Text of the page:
Africa’s youngest country is the 15th African elephant Range State to join the Elephant Protection Initiative (EPI)
In a bid to rescue its endangered elephant population, drastically depleted by civil war, South Sudan has signed on as the newest member of the Elephant Protection Initiative.
Launched by Tanzania, Gabon, Botswana, Chad and Ethiopia at the London Conference on Illegal Wildlife Trade in February 2014, the EPI is an African-led, results-oriented partnership initiative to stop the illegal ivory trade and secure a future for elephants across the continent.
"This is a milestone in our country’s young history. We are proud to accept the invitation made by the leaders of the five EPI founding member states at the London Conference to join the EPI. Estimates show the recent upsurge in violence has halved our elephant population in just two years – from 5,000 in 2014 to less than 2,500 elephants today. Now the government of South Sudan has come together with partners in regional governments and the NGO world, including EPI co-Secretariat Stop Ivory and Conservation International. We will work together to urgently implement the aims of the EPI and reverse this loss. ” said Khamis Adieng Ding of South Sudan’s National Wildlife Service
Before the onset of one of the longest protracted conflicts in Africa, the area was host to an estimated 80,000 elephants. Following independence in 2011, there were reasons to be hopeful for South Sudan’s elephants. In December of 2015, researchers from Bucknell University and Fauna & Flora International (FFI) spotted a rare species of forest elephant – a first in the region. The sighting was made in Western Equatoria state - a region of densely forested hills near the borders of the Democratic Republic of the Congo and the Central African Republic. Overall, it seemed the elephant population was showing signs of recovery. However, revised estimates show that recent instability has once again taken its toll on wildlife. This move by the government of South Sudan will, once again, give conservationists hope.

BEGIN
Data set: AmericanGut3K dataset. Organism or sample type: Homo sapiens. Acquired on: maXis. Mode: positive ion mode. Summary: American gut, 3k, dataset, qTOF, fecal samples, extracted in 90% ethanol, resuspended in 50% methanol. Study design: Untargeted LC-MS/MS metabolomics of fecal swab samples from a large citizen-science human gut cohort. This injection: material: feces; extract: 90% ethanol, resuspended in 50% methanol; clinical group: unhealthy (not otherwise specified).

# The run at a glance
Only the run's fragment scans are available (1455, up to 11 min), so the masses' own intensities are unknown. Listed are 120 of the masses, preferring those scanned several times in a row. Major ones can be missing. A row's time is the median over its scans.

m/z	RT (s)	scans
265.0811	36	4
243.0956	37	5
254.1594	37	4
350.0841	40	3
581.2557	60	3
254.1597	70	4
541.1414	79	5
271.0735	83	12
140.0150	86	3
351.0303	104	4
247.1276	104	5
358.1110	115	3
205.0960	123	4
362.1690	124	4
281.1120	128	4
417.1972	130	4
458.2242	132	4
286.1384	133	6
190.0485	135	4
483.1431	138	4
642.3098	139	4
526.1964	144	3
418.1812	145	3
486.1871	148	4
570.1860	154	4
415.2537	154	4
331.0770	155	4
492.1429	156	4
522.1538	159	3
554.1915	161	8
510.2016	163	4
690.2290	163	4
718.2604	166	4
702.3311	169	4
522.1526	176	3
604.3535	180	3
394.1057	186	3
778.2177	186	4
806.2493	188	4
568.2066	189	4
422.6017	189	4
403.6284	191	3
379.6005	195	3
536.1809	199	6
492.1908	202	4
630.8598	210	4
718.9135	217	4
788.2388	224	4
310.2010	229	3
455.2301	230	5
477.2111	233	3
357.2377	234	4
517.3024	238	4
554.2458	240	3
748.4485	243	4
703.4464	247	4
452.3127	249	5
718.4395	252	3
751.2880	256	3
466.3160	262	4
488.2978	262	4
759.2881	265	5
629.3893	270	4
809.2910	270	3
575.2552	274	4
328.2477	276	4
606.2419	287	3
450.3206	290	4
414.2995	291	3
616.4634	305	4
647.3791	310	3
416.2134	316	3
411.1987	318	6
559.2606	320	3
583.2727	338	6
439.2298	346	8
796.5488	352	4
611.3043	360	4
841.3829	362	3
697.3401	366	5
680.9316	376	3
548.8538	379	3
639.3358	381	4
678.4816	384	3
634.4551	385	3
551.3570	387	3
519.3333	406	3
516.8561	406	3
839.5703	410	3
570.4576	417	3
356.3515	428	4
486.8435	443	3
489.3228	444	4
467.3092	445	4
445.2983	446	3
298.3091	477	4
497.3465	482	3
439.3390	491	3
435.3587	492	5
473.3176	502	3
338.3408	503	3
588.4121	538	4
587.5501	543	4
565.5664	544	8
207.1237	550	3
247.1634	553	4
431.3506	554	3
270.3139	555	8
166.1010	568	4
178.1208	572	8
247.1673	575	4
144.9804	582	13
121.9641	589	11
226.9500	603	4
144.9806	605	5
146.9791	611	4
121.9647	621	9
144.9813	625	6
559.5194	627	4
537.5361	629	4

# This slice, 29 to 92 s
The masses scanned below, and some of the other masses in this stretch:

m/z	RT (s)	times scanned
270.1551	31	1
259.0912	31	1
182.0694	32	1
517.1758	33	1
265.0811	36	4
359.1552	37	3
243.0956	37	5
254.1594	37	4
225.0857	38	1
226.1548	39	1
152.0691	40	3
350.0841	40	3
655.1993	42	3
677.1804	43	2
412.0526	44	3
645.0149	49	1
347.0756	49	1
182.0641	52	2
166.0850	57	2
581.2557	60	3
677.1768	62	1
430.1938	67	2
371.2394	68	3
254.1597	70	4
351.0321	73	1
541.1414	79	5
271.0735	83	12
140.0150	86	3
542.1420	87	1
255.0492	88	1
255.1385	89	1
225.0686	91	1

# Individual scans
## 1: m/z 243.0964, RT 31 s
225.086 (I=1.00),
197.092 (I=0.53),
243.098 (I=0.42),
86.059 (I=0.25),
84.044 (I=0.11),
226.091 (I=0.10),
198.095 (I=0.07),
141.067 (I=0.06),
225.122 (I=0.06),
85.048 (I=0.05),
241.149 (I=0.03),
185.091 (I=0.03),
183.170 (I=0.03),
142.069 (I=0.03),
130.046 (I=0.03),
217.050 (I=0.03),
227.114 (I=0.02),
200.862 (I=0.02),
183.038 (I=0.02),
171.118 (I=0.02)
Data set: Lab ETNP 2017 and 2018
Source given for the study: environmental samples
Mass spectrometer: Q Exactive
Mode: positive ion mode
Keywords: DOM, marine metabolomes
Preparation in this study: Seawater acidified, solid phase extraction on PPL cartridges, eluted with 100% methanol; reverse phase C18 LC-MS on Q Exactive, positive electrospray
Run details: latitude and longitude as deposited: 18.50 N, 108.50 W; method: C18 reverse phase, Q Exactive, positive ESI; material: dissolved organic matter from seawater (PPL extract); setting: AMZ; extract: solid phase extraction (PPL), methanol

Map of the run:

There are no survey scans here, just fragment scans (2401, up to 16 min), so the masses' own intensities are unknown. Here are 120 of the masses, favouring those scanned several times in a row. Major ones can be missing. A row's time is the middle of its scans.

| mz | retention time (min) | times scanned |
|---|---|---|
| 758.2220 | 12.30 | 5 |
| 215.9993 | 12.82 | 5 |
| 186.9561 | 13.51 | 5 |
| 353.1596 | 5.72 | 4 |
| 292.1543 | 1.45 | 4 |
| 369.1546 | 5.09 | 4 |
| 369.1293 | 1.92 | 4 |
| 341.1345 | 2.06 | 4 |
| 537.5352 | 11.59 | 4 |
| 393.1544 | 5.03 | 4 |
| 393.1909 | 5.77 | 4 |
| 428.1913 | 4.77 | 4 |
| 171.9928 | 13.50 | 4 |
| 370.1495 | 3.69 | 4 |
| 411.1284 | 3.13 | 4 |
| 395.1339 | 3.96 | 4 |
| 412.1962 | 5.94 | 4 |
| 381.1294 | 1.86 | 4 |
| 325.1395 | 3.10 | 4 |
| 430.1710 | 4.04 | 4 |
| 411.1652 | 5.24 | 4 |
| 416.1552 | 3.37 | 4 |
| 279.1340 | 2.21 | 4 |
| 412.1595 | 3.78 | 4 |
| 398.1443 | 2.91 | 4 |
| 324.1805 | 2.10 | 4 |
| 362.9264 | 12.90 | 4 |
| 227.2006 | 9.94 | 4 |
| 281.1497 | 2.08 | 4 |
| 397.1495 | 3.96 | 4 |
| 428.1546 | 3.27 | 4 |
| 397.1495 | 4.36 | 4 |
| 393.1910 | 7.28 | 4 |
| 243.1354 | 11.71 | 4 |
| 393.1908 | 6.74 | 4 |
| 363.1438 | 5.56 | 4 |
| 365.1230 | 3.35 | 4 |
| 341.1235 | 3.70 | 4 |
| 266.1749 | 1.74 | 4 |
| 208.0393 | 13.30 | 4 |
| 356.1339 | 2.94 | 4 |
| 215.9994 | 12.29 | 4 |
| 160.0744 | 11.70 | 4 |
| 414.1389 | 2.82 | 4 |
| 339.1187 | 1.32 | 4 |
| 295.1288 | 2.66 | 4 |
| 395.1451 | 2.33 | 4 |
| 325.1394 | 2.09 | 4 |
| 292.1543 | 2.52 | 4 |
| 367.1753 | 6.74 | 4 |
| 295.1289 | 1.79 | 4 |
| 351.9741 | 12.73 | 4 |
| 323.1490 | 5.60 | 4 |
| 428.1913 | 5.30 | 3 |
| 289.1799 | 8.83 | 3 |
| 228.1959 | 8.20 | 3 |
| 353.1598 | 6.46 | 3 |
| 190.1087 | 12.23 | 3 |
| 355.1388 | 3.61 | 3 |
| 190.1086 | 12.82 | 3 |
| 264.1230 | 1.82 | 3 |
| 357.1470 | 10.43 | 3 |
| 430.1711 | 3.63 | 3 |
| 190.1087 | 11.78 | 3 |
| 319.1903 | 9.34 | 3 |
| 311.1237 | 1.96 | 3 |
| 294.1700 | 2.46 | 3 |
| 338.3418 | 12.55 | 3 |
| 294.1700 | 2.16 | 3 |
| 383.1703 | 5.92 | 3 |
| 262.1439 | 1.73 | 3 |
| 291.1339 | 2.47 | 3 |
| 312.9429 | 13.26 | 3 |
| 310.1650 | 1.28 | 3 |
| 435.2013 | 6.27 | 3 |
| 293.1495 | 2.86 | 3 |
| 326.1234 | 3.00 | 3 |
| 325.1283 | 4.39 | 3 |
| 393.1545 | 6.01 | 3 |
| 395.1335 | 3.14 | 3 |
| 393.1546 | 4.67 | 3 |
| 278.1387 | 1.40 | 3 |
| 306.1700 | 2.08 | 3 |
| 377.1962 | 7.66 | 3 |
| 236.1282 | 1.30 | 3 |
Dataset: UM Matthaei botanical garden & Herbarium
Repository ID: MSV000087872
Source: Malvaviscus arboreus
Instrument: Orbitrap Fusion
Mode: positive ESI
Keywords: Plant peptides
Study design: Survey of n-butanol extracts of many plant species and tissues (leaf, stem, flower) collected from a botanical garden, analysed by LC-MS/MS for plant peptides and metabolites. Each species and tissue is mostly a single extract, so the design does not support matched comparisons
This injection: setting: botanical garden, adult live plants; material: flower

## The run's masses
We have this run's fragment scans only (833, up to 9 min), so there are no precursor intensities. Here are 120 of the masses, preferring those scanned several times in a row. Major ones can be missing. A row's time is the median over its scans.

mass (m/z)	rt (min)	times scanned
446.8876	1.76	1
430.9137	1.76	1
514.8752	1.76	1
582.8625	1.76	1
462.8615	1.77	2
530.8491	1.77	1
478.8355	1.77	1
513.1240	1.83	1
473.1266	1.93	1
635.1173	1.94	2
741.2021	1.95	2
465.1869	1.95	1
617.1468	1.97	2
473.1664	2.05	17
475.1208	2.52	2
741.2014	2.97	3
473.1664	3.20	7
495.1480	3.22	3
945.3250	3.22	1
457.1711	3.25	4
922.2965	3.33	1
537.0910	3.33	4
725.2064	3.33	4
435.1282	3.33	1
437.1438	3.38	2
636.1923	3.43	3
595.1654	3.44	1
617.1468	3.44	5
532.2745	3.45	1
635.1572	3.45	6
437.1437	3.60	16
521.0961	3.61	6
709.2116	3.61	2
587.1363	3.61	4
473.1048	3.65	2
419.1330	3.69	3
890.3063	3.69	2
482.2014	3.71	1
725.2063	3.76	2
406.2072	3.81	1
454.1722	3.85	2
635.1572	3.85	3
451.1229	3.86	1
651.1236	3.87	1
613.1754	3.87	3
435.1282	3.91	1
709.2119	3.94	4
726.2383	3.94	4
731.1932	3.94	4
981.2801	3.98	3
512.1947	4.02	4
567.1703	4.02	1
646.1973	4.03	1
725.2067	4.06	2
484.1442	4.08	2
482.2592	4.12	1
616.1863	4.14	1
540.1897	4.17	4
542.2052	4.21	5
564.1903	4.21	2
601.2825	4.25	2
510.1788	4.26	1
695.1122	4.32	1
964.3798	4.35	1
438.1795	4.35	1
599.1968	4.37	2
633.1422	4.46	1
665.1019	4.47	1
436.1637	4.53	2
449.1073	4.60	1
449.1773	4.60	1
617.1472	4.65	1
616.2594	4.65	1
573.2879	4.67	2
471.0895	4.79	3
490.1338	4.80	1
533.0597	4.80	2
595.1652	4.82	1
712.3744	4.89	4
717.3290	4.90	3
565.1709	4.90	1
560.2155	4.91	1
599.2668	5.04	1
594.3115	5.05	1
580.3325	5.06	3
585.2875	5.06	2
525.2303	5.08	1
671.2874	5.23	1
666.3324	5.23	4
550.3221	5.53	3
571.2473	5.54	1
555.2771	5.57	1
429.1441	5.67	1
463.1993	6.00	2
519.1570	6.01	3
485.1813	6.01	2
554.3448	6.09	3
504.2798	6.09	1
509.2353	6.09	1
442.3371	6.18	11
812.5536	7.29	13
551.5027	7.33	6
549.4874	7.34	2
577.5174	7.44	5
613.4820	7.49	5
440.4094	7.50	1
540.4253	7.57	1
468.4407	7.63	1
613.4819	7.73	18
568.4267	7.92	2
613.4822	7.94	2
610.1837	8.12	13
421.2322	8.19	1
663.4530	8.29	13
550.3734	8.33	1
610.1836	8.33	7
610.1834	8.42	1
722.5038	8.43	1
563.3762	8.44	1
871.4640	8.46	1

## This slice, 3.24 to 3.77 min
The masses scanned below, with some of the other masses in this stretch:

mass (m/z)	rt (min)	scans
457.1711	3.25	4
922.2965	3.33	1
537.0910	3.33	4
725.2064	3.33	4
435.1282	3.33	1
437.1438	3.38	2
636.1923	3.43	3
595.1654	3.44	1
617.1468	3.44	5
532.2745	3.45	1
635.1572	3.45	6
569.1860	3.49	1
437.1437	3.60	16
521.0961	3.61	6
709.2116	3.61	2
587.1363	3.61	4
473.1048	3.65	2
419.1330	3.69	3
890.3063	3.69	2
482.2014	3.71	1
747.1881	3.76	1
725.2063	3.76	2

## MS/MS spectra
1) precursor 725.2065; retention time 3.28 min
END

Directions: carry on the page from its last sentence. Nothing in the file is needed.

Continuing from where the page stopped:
“By signing on to the EPI, South Sudan has shown tremendous commitment and goodwill towards protecting and restoring its elephant herds, for their future generations and for the world to see. The EPI secretariat looks forward to working closely with the government of South Sudan to develop and implement the EPI strategy as soon as possible”, said John Stephenson, CEO of Stop Ivory.
In the implementation of the EPI, each country draws up a Nation Elephant Action Plan which sets out a 10-year strategy, from which specific, budgeted, actionable and assessable proposals for funding are developed on a prioritized basis. These plans are both locally relevant and tied into the continental approach laid out in the African Elephant Action Plan – which all African elephant Range states agreed to in 2010.
NEAPs recognise that the immediate and longer term protection of elephants, and the solution to the illegal ivory trade, lies not only with national wildlife authorities - but relies on co-operation between local communities, the criminal justice system, law enforcement, development agencies and civil society.
“The solution to protecting Africa’s elephants lies in pursuing a joint approach that relies on strong co-operation, mutual understanding and a united African voice leading the charge – this is what the EPI represents. We welcome South Sudan’s commitment to work with us to implement the EPI, which will further coordination in our efforts to protect elephants across Africa”, said Dawud Mume Ali, Director General of the Ethiopian Wildlife Conservation Authority and Chair of The EPI Implementation Board.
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